The Provincial Government of Ilocos Norte (PGIN) through the Provincial Rabies Control Council (PRCC), in partnership with the Provincial Veterinary Office (PVO) and international organization Global Alliance for Rabies Control (GARC), has eradicated rabies cases for the past two years, and intends to seek for a national “rabies free province” declaration within this year.
Rabies is a viral disease that causes acute inflammation of the brain in humans and warm-blooded animals, with dogs being the most commonly involved. Early signs include fever and tingling at the bite site, usually followed by violent excitability, a fear of water, paralysis in some parts of the body, or loss of consciousness. Once symptoms appear, the disease is nearly fatal. They usually show one to three months after the bite.
A rabies free area refers to places with no confirmed human or animal rabies case or indigenously acquired infection by a lyssavirus at any time in the previous two years. Data presented during the PRCC Quarterly Meeting last February 15 show that from nearly 20 canine rabies cases in 2011, cases of both human and canine rabies in Ilocos Norte have been at zero standstill since 2014.
PRCC’s efforts have included mass dog vaccination and registration, which at present has 58% coverage throughout the province with 36,745 dogs vaccinated and 63,815 dogs registered.
In July 2015, they held consultative meetings with public utility vehicle (PUV) operators to strengthen border control management regarding the transportation of animals. Dr. Sarah Jayme, GARC country director, shared that the selling of dog meat or live dogs to be used for food is now penalized by up to Php100,000.
An upcoming strategy is early childhood intervention (ECI) which has been piloted in daycare centers around Ilocos Norte in partnership with the Mariano Marcos State University (MMSU). It is set for official implementation until March.
According to Jayme, some Metro Manila schools have also decided to come up with similar programs after observing its introduction to the province.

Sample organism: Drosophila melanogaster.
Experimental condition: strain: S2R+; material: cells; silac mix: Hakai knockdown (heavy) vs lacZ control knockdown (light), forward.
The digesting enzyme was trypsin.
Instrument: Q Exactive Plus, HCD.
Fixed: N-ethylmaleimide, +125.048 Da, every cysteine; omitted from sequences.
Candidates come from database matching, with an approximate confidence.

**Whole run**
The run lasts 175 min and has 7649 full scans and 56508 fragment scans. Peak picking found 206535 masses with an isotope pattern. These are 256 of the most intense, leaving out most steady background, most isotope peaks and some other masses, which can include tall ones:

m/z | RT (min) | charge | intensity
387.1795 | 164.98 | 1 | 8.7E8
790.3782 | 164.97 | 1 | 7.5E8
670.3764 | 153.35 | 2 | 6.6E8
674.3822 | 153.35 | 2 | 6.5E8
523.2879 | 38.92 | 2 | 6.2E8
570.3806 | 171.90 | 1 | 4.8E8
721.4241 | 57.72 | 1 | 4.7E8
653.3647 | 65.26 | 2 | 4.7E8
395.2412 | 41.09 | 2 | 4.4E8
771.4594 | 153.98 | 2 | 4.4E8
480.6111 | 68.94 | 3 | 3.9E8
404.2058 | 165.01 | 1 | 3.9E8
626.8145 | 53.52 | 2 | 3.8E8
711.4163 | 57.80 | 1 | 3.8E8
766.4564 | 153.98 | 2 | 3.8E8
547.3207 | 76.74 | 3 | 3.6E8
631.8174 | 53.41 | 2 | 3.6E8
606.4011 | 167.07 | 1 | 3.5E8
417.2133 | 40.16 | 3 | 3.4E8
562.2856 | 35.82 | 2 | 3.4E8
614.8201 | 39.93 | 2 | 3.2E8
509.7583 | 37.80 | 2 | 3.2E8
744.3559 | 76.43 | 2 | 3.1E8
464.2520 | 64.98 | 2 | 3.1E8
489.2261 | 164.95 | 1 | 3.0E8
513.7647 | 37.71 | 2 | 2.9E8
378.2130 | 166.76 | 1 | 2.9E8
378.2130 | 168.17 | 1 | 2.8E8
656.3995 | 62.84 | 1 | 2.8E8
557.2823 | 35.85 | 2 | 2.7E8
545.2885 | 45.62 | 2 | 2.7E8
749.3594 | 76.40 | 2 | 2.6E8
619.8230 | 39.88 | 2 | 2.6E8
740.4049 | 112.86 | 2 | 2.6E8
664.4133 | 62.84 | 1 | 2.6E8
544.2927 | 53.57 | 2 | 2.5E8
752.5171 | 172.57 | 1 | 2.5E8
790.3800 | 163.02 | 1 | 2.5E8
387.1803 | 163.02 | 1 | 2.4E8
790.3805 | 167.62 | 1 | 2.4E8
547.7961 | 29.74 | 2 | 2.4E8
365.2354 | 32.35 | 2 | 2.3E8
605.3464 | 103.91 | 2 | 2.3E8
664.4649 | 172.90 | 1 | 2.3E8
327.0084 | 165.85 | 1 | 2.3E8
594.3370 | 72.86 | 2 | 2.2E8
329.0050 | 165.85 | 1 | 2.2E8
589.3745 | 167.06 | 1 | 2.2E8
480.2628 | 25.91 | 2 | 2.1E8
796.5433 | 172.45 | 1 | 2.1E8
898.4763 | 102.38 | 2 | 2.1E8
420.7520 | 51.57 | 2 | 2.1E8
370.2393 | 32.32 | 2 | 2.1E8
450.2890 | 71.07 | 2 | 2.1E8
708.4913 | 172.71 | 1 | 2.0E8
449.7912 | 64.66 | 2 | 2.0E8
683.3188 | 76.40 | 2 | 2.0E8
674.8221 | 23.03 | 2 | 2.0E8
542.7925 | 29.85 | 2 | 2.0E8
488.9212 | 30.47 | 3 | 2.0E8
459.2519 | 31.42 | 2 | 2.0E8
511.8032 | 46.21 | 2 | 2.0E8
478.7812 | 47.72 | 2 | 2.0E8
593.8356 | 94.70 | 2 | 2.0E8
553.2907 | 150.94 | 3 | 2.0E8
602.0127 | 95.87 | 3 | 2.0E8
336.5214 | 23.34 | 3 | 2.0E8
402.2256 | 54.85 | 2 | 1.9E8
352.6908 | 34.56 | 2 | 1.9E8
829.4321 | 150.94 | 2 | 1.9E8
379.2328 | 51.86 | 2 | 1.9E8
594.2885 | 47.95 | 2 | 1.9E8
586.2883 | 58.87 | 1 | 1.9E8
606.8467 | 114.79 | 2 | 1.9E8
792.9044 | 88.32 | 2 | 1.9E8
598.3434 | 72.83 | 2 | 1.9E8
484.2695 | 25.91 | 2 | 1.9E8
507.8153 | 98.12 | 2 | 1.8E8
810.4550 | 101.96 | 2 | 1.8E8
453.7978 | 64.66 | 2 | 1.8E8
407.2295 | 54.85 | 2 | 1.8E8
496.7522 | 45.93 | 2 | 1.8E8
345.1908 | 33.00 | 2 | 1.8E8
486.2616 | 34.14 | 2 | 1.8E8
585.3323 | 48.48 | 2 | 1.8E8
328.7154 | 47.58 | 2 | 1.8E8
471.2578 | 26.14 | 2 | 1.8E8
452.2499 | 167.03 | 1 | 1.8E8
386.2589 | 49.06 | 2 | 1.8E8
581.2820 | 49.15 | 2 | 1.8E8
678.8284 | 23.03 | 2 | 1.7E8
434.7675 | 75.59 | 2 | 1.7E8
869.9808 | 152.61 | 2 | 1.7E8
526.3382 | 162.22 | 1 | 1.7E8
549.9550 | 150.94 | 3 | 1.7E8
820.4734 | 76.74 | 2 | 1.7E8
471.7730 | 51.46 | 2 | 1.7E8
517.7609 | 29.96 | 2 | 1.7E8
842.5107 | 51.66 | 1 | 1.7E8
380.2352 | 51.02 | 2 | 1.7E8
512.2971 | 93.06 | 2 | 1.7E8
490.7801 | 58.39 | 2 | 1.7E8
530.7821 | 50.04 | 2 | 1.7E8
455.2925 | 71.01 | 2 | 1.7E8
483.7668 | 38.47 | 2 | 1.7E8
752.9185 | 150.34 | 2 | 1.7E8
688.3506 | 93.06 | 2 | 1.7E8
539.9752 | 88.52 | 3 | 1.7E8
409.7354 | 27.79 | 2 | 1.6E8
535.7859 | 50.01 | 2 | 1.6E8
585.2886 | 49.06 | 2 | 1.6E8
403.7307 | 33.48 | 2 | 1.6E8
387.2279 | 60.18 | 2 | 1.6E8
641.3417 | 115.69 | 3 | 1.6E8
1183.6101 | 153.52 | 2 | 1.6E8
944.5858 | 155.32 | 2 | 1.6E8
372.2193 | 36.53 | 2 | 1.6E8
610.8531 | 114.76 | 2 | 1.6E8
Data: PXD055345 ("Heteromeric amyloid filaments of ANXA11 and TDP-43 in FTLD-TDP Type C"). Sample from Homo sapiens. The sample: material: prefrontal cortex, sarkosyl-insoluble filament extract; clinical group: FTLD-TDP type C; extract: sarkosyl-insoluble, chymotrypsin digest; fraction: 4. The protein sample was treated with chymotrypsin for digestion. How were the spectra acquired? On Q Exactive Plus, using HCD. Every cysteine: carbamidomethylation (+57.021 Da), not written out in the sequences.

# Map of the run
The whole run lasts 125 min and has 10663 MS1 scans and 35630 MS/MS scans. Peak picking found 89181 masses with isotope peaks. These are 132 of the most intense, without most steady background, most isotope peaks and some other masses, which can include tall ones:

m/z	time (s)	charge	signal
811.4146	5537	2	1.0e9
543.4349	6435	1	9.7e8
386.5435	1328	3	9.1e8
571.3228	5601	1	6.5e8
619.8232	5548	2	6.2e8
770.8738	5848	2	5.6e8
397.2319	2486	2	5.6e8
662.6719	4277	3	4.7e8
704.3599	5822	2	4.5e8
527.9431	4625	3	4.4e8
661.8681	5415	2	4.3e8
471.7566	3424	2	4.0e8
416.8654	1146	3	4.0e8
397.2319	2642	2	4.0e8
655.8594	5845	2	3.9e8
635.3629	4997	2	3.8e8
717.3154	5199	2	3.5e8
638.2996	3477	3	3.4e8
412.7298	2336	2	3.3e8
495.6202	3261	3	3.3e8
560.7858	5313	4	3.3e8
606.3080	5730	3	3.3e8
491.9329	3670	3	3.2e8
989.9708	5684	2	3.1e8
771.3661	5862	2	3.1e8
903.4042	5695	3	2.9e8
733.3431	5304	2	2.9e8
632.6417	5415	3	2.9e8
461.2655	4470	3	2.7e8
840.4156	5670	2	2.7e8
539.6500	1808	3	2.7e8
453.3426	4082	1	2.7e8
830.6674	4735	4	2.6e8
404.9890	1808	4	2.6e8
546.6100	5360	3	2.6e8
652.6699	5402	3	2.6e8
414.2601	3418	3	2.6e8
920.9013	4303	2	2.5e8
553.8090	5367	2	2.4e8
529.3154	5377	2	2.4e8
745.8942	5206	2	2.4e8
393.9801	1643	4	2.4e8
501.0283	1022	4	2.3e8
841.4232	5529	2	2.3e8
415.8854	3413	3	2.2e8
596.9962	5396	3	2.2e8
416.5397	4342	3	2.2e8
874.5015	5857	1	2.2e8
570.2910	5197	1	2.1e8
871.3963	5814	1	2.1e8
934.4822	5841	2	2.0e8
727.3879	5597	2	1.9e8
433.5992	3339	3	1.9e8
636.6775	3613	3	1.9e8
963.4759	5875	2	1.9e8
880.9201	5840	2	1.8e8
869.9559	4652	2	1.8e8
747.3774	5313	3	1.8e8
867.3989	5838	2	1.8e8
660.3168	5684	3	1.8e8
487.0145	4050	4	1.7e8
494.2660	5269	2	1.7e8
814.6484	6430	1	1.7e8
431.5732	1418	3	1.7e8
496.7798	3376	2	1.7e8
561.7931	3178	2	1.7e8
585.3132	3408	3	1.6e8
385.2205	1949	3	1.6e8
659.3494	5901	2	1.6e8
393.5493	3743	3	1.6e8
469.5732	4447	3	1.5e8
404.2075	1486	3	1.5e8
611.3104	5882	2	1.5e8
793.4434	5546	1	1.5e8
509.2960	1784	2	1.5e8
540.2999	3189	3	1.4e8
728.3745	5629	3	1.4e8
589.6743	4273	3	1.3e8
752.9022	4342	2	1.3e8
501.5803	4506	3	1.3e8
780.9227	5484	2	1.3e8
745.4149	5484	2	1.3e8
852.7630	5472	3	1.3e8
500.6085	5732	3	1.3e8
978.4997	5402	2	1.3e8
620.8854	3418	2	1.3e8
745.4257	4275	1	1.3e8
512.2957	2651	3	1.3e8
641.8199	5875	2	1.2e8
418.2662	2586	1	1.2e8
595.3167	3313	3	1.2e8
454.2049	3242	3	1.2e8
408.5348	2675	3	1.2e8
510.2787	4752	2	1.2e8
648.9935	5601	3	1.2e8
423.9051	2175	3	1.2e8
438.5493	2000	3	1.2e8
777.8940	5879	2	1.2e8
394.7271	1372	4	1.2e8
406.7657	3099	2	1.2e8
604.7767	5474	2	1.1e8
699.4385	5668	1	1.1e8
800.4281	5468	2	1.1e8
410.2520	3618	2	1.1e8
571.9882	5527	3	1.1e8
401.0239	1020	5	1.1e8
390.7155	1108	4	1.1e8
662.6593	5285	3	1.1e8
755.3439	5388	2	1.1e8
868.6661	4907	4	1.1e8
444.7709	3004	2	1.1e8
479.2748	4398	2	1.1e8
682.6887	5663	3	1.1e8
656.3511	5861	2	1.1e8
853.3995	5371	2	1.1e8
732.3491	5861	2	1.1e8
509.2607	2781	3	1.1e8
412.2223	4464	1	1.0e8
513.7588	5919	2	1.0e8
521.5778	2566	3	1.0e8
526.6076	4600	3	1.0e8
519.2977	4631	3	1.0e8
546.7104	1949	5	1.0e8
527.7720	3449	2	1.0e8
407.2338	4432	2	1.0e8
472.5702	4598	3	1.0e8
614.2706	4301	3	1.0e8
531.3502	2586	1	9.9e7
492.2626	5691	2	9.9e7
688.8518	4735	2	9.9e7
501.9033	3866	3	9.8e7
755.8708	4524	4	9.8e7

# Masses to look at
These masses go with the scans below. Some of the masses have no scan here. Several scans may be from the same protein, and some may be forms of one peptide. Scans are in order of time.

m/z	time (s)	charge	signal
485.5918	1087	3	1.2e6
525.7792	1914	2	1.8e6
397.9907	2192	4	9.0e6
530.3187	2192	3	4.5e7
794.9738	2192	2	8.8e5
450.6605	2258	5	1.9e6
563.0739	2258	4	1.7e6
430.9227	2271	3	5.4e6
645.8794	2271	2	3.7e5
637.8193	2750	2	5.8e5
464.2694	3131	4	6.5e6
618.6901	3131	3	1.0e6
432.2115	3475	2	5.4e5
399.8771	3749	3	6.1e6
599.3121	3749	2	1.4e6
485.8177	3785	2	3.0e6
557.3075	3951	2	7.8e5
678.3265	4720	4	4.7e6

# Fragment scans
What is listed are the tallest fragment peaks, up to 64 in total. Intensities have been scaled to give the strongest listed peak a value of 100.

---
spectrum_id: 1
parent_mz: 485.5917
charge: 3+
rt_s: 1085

In the works is a search for Best Implementers on Rabies and Control Program to be conducted among Ilocos Norte local government units (LGUs). Evaluation is set to be done by August 2016 with awarding tentatively scheduled for September 28, World Rabies Day.
However, while rabies cases are down, PVO remains concerned by the number of stray or loose dogs wandering around certain tourist spots in Ilocos Norte, posing a health and safety hazard to visitors and locals alike. They enlisted the help of 565 Bantay Rabies sa Barangay Volunteers (BRBV) in 2015 for widespread monitoring of such cases.
Presently, there are 1,063 recruited BBRV in the province, with 173 in Badoc, Burgos, Dingras, Pagudpud, Pasuquin, Pinili, and Solsona trained as vaccinators.
In a meeting last year with Governor Imee R. Marcos, GARC, and their sponsorship partner UBS Optimus Foundation, Marcos had suggested the creation of a barangay primer to ensure that even after changes in leadership, barangay officials will be equipped with sufficient knowledge on how to handle animal bite cases and loose pets among their constituents. The primer is due to be outlined and drafted by next month.
Regarding everyday prevention of animal bites, Jayme advises residents to care for their pets properly and ensure that they are kept from stressful situations such as exposure to hot daytime temperatures or confinement to a leash or cage all day, which are also animal welfare issues.
She emphasized, “Ang precaution natin doon is for the dog to be fed properly and to be confined within a fenced area,” reminding people to have their pets vaccinated at their nearest veterinary clinic and treat animals with “tender loving care.”—(Mizpah Grace G. Castro, PGIN-CMO)